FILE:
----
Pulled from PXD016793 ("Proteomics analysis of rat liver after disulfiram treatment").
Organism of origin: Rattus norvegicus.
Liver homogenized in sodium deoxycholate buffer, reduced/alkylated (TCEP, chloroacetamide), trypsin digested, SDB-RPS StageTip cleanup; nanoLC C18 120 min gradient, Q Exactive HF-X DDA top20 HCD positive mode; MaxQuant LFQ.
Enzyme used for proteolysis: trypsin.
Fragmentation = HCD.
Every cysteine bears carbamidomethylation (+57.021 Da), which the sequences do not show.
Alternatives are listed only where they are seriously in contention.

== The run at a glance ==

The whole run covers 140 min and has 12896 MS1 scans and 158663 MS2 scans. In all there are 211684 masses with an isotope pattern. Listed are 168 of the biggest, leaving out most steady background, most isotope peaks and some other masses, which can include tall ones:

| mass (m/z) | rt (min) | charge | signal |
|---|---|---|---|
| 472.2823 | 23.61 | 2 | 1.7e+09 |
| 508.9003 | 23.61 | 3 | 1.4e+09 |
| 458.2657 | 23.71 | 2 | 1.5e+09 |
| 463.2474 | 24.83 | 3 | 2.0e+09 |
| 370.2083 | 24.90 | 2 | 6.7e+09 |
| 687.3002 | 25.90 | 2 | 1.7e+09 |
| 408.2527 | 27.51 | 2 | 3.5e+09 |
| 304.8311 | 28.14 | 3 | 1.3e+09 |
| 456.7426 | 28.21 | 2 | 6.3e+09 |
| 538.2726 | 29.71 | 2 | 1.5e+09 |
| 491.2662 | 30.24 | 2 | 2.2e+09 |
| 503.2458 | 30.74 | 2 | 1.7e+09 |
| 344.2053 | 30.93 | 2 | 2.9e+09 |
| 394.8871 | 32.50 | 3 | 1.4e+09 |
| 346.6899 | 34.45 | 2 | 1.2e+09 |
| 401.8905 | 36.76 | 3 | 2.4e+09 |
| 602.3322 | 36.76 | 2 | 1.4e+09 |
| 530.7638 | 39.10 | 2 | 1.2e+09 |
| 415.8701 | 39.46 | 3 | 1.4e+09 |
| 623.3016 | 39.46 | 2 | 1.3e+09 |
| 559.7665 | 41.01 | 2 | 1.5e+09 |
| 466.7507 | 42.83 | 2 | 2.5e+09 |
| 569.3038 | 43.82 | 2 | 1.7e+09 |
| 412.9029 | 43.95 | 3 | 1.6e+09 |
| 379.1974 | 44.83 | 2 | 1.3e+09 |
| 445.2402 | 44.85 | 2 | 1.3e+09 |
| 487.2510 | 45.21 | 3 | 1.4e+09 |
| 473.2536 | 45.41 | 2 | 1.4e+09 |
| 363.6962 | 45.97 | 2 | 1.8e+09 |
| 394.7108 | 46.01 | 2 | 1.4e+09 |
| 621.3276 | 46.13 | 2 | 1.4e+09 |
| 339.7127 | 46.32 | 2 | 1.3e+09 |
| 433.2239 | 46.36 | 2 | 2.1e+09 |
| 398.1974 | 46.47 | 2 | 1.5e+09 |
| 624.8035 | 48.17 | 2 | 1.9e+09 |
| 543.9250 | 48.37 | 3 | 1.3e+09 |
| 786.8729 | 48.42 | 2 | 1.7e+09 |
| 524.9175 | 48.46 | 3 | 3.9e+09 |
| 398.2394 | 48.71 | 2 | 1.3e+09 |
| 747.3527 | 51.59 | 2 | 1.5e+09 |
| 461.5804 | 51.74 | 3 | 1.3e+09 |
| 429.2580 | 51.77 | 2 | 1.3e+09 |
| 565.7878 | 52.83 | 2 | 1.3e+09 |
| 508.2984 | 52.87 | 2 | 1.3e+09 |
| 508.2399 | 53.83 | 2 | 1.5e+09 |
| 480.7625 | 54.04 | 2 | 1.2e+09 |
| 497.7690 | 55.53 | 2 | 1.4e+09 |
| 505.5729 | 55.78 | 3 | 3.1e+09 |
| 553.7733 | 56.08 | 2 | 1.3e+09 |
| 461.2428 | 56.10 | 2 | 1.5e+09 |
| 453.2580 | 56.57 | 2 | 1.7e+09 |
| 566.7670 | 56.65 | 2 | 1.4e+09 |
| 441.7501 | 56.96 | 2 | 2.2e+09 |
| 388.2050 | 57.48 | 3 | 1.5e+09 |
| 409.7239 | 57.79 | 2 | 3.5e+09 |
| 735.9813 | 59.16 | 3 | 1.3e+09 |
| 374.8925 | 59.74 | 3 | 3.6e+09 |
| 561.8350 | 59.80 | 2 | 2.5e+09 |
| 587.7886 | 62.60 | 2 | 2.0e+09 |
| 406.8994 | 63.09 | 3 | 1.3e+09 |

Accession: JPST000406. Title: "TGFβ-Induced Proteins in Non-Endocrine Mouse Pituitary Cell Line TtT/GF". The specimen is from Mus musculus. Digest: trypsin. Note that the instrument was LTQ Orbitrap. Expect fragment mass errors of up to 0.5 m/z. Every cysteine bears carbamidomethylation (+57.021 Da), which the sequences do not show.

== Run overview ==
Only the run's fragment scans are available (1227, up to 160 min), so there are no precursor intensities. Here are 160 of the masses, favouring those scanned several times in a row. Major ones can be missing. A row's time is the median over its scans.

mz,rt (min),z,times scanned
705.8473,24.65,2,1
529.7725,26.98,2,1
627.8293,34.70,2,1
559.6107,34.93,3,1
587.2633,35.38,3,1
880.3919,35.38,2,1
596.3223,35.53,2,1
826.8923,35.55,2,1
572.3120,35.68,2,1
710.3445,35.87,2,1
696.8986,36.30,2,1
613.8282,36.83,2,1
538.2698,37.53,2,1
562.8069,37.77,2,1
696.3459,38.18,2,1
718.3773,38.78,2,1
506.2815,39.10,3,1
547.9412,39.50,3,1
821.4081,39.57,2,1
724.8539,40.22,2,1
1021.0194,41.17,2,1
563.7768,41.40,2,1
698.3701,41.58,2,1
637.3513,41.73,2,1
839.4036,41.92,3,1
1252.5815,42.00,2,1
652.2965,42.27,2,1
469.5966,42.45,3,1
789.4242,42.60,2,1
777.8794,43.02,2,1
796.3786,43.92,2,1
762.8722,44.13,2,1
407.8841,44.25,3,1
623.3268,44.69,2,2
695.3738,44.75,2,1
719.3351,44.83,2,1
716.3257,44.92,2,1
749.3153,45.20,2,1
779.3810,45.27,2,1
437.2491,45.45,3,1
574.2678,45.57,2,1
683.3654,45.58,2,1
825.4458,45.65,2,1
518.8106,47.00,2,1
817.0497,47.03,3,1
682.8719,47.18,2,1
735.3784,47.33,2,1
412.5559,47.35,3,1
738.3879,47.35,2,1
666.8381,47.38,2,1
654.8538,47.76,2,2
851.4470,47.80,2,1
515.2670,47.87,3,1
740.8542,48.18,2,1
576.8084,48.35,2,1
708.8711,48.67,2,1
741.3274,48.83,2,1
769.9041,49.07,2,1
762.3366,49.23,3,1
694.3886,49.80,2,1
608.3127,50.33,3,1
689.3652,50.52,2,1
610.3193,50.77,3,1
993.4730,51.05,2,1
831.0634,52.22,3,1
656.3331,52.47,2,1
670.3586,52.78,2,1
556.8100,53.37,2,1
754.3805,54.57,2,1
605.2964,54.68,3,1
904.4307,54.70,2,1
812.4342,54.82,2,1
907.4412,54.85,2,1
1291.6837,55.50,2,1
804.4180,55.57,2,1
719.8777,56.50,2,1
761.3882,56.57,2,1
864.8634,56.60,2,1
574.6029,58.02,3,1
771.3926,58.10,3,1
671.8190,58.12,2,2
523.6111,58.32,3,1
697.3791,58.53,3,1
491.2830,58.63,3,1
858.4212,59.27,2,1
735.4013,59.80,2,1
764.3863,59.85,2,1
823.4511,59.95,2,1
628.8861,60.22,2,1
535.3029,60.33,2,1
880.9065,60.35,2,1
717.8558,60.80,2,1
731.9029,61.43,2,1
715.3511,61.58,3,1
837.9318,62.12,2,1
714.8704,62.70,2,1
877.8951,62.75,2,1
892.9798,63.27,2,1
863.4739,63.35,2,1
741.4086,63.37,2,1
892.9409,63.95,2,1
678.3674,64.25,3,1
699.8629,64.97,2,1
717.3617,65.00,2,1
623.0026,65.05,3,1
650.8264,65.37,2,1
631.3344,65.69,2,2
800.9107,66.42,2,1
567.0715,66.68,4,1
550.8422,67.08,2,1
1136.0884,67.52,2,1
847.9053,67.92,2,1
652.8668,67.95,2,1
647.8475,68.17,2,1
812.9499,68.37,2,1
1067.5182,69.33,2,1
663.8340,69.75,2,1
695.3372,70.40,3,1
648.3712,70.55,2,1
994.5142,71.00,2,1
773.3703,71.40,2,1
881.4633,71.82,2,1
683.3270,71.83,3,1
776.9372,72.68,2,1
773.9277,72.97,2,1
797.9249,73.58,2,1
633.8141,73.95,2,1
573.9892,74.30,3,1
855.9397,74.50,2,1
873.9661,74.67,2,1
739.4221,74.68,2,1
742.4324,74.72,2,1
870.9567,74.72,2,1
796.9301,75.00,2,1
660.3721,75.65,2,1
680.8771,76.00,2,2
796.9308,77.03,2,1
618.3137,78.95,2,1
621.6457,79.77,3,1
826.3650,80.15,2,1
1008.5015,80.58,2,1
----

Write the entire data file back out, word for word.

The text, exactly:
Pulled from PXD016793 ("Proteomics analysis of rat liver after disulfiram treatment").
Organism of origin: Rattus norvegicus.
Liver homogenized in sodium deoxycholate buffer, reduced/alkylated (TCEP, chloroacetamide), trypsin digested, SDB-RPS StageTip cleanup; nanoLC C18 120 min gradient, Q Exactive HF-X DDA top20 HCD positive mode; MaxQuant LFQ.
Enzyme used for proteolysis: trypsin.
Fragmentation = HCD.
Every cysteine bears carbamidomethylation (+57.021 Da), which the sequences do not show.
Alternatives are listed only where they are seriously in contention.

== The run at a glance ==

The whole run covers 140 min and has 12896 MS1 scans and 158663 MS2 scans. In all there are 211684 masses with an isotope pattern. Listed are 168 of the biggest, leaving out most steady background, most isotope peaks and some other masses, which can include tall ones:

| mass (m/z) | rt (min) | charge | signal |
|---|---|---|---|
| 472.2823 | 23.61 | 2 | 1.7e+09 |
| 508.9003 | 23.61 | 3 | 1.4e+09 |
| 458.2657 | 23.71 | 2 | 1.5e+09 |
| 463.2474 | 24.83 | 3 | 2.0e+09 |
| 370.2083 | 24.90 | 2 | 6.7e+09 |
| 687.3002 | 25.90 | 2 | 1.7e+09 |
| 408.2527 | 27.51 | 2 | 3.5e+09 |
| 304.8311 | 28.14 | 3 | 1.3e+09 |
| 456.7426 | 28.21 | 2 | 6.3e+09 |
| 538.2726 | 29.71 | 2 | 1.5e+09 |
| 491.2662 | 30.24 | 2 | 2.2e+09 |
| 503.2458 | 30.74 | 2 | 1.7e+09 |
| 344.2053 | 30.93 | 2 | 2.9e+09 |
| 394.8871 | 32.50 | 3 | 1.4e+09 |
| 346.6899 | 34.45 | 2 | 1.2e+09 |
| 401.8905 | 36.76 | 3 | 2.4e+09 |
| 602.3322 | 36.76 | 2 | 1.4e+09 |
| 530.7638 | 39.10 | 2 | 1.2e+09 |
| 415.8701 | 39.46 | 3 | 1.4e+09 |
| 623.3016 | 39.46 | 2 | 1.3e+09 |
| 559.7665 | 41.01 | 2 | 1.5e+09 |
| 466.7507 | 42.83 | 2 | 2.5e+09 |
| 569.3038 | 43.82 | 2 | 1.7e+09 |
| 412.9029 | 43.95 | 3 | 1.6e+09 |
| 379.1974 | 44.83 | 2 | 1.3e+09 |
| 445.2402 | 44.85 | 2 | 1.3e+09 |
| 487.2510 | 45.21 | 3 | 1.4e+09 |
| 473.2536 | 45.41 | 2 | 1.4e+09 |
| 363.6962 | 45.97 | 2 | 1.8e+09 |
| 394.7108 | 46.01 | 2 | 1.4e+09 |
| 621.3276 | 46.13 | 2 | 1.4e+09 |
| 339.7127 | 46.32 | 2 | 1.3e+09 |
| 433.2239 | 46.36 | 2 | 2.1e+09 |
| 398.1974 | 46.47 | 2 | 1.5e+09 |
| 624.8035 | 48.17 | 2 | 1.9e+09 |
| 543.9250 | 48.37 | 3 | 1.3e+09 |
| 786.8729 | 48.42 | 2 | 1.7e+09 |
| 524.9175 | 48.46 | 3 | 3.9e+09 |
| 398.2394 | 48.71 | 2 | 1.3e+09 |
| 747.3527 | 51.59 | 2 | 1.5e+09 |
| 461.5804 | 51.74 | 3 | 1.3e+09 |
| 429.2580 | 51.77 | 2 | 1.3e+09 |
| 565.7878 | 52.83 | 2 | 1.3e+09 |
| 508.2984 | 52.87 | 2 | 1.3e+09 |
| 508.2399 | 53.83 | 2 | 1.5e+09 |
| 480.7625 | 54.04 | 2 | 1.2e+09 |
| 497.7690 | 55.53 | 2 | 1.4e+09 |
| 505.5729 | 55.78 | 3 | 3.1e+09 |
| 553.7733 | 56.08 | 2 | 1.3e+09 |
| 461.2428 | 56.10 | 2 | 1.5e+09 |
| 453.2580 | 56.57 | 2 | 1.7e+09 |
| 566.7670 | 56.65 | 2 | 1.4e+09 |
| 441.7501 | 56.96 | 2 | 2.2e+09 |
| 388.2050 | 57.48 | 3 | 1.5e+09 |
| 409.7239 | 57.79 | 2 | 3.5e+09 |
| 735.9813 | 59.16 | 3 | 1.3e+09 |
| 374.8925 | 59.74 | 3 | 3.6e+09 |
| 561.8350 | 59.80 | 2 | 2.5e+09 |
| 587.7886 | 62.60 | 2 | 2.0e+09 |
| 406.8994 | 63.09 | 3 | 1.3e+09 |

Accession: JPST000406. Title: "TGFβ-Induced Proteins in Non-Endocrine Mouse Pituitary Cell Line TtT/GF". The specimen is from Mus musculus. Digest: trypsin. Note that the instrument was LTQ Orbitrap. Expect fragment mass errors of up to 0.5 m/z. Every cysteine bears carbamidomethylation (+57.021 Da), which the sequences do not show.

== Run overview ==
Only the run's fragment scans are available (1227, up to 160 min), so there are no precursor intensities. Here are 160 of the masses, favouring those scanned several times in a row. Major ones can be missing. A row's time is the median over its scans.

mz,rt (min),z,times scanned
705.8473,24.65,2,1
529.7725,26.98,2,1
627.8293,34.70,2,1
559.6107,34.93,3,1
587.2633,35.38,3,1
880.3919,35.38,2,1
596.3223,35.53,2,1
826.8923,35.55,2,1
572.3120,35.68,2,1
710.3445,35.87,2,1
696.8986,36.30,2,1
613.8282,36.83,2,1
538.2698,37.53,2,1
562.8069,37.77,2,1
696.3459,38.18,2,1
718.3773,38.78,2,1
506.2815,39.10,3,1
547.9412,39.50,3,1
821.4081,39.57,2,1
724.8539,40.22,2,1
1021.0194,41.17,2,1
563.7768,41.40,2,1
698.3701,41.58,2,1
637.3513,41.73,2,1
839.4036,41.92,3,1
1252.5815,42.00,2,1
652.2965,42.27,2,1
469.5966,42.45,3,1
789.4242,42.60,2,1
777.8794,43.02,2,1
796.3786,43.92,2,1
762.8722,44.13,2,1
407.8841,44.25,3,1
623.3268,44.69,2,2
695.3738,44.75,2,1
719.3351,44.83,2,1
716.3257,44.92,2,1
749.3153,45.20,2,1
779.3810,45.27,2,1
437.2491,45.45,3,1
574.2678,45.57,2,1
683.3654,45.58,2,1
825.4458,45.65,2,1
518.8106,47.00,2,1
817.0497,47.03,3,1
682.8719,47.18,2,1
735.3784,47.33,2,1
412.5559,47.35,3,1
738.3879,47.35,2,1
666.8381,47.38,2,1
654.8538,47.76,2,2
851.4470,47.80,2,1
515.2670,47.87,3,1
740.8542,48.18,2,1
576.8084,48.35,2,1
708.8711,48.67,2,1
741.3274,48.83,2,1
769.9041,49.07,2,1
762.3366,49.23,3,1
694.3886,49.80,2,1
608.3127,50.33,3,1
689.3652,50.52,2,1
610.3193,50.77,3,1
993.4730,51.05,2,1
831.0634,52.22,3,1
656.3331,52.47,2,1
670.3586,52.78,2,1
556.8100,53.37,2,1
754.3805,54.57,2,1
605.2964,54.68,3,1
904.4307,54.70,2,1
812.4342,54.82,2,1
907.4412,54.85,2,1
1291.6837,55.50,2,1
804.4180,55.57,2,1
719.8777,56.50,2,1
761.3882,56.57,2,1
864.8634,56.60,2,1
574.6029,58.02,3,1
771.3926,58.10,3,1
671.8190,58.12,2,2
523.6111,58.32,3,1
697.3791,58.53,3,1
491.2830,58.63,3,1
858.4212,59.27,2,1
735.4013,59.80,2,1
764.3863,59.85,2,1
823.4511,59.95,2,1
628.8861,60.22,2,1
535.3029,60.33,2,1
880.9065,60.35,2,1
717.8558,60.80,2,1
731.9029,61.43,2,1
715.3511,61.58,3,1
837.9318,62.12,2,1
714.8704,62.70,2,1
877.8951,62.75,2,1
892.9798,63.27,2,1
863.4739,63.35,2,1
741.4086,63.37,2,1
892.9409,63.95,2,1
678.3674,64.25,3,1
699.8629,64.97,2,1
717.3617,65.00,2,1
623.0026,65.05,3,1
650.8264,65.37,2,1
631.3344,65.69,2,2
800.9107,66.42,2,1
567.0715,66.68,4,1
550.8422,67.08,2,1
1136.0884,67.52,2,1
847.9053,67.92,2,1
652.8668,67.95,2,1
647.8475,68.17,2,1
812.9499,68.37,2,1
1067.5182,69.33,2,1
663.8340,69.75,2,1
695.3372,70.40,3,1
648.3712,70.55,2,1
994.5142,71.00,2,1
773.3703,71.40,2,1
881.4633,71.82,2,1
683.3270,71.83,3,1
776.9372,72.68,2,1
773.9277,72.97,2,1
797.9249,73.58,2,1
633.8141,73.95,2,1
573.9892,74.30,3,1
855.9397,74.50,2,1
873.9661,74.67,2,1
739.4221,74.68,2,1
742.4324,74.72,2,1
870.9567,74.72,2,1
796.9301,75.00,2,1
660.3721,75.65,2,1
680.8771,76.00,2,2
796.9308,77.03,2,1
618.3137,78.95,2,1
621.6457,79.77,3,1
826.3650,80.15,2,1
1008.5015,80.58,2,1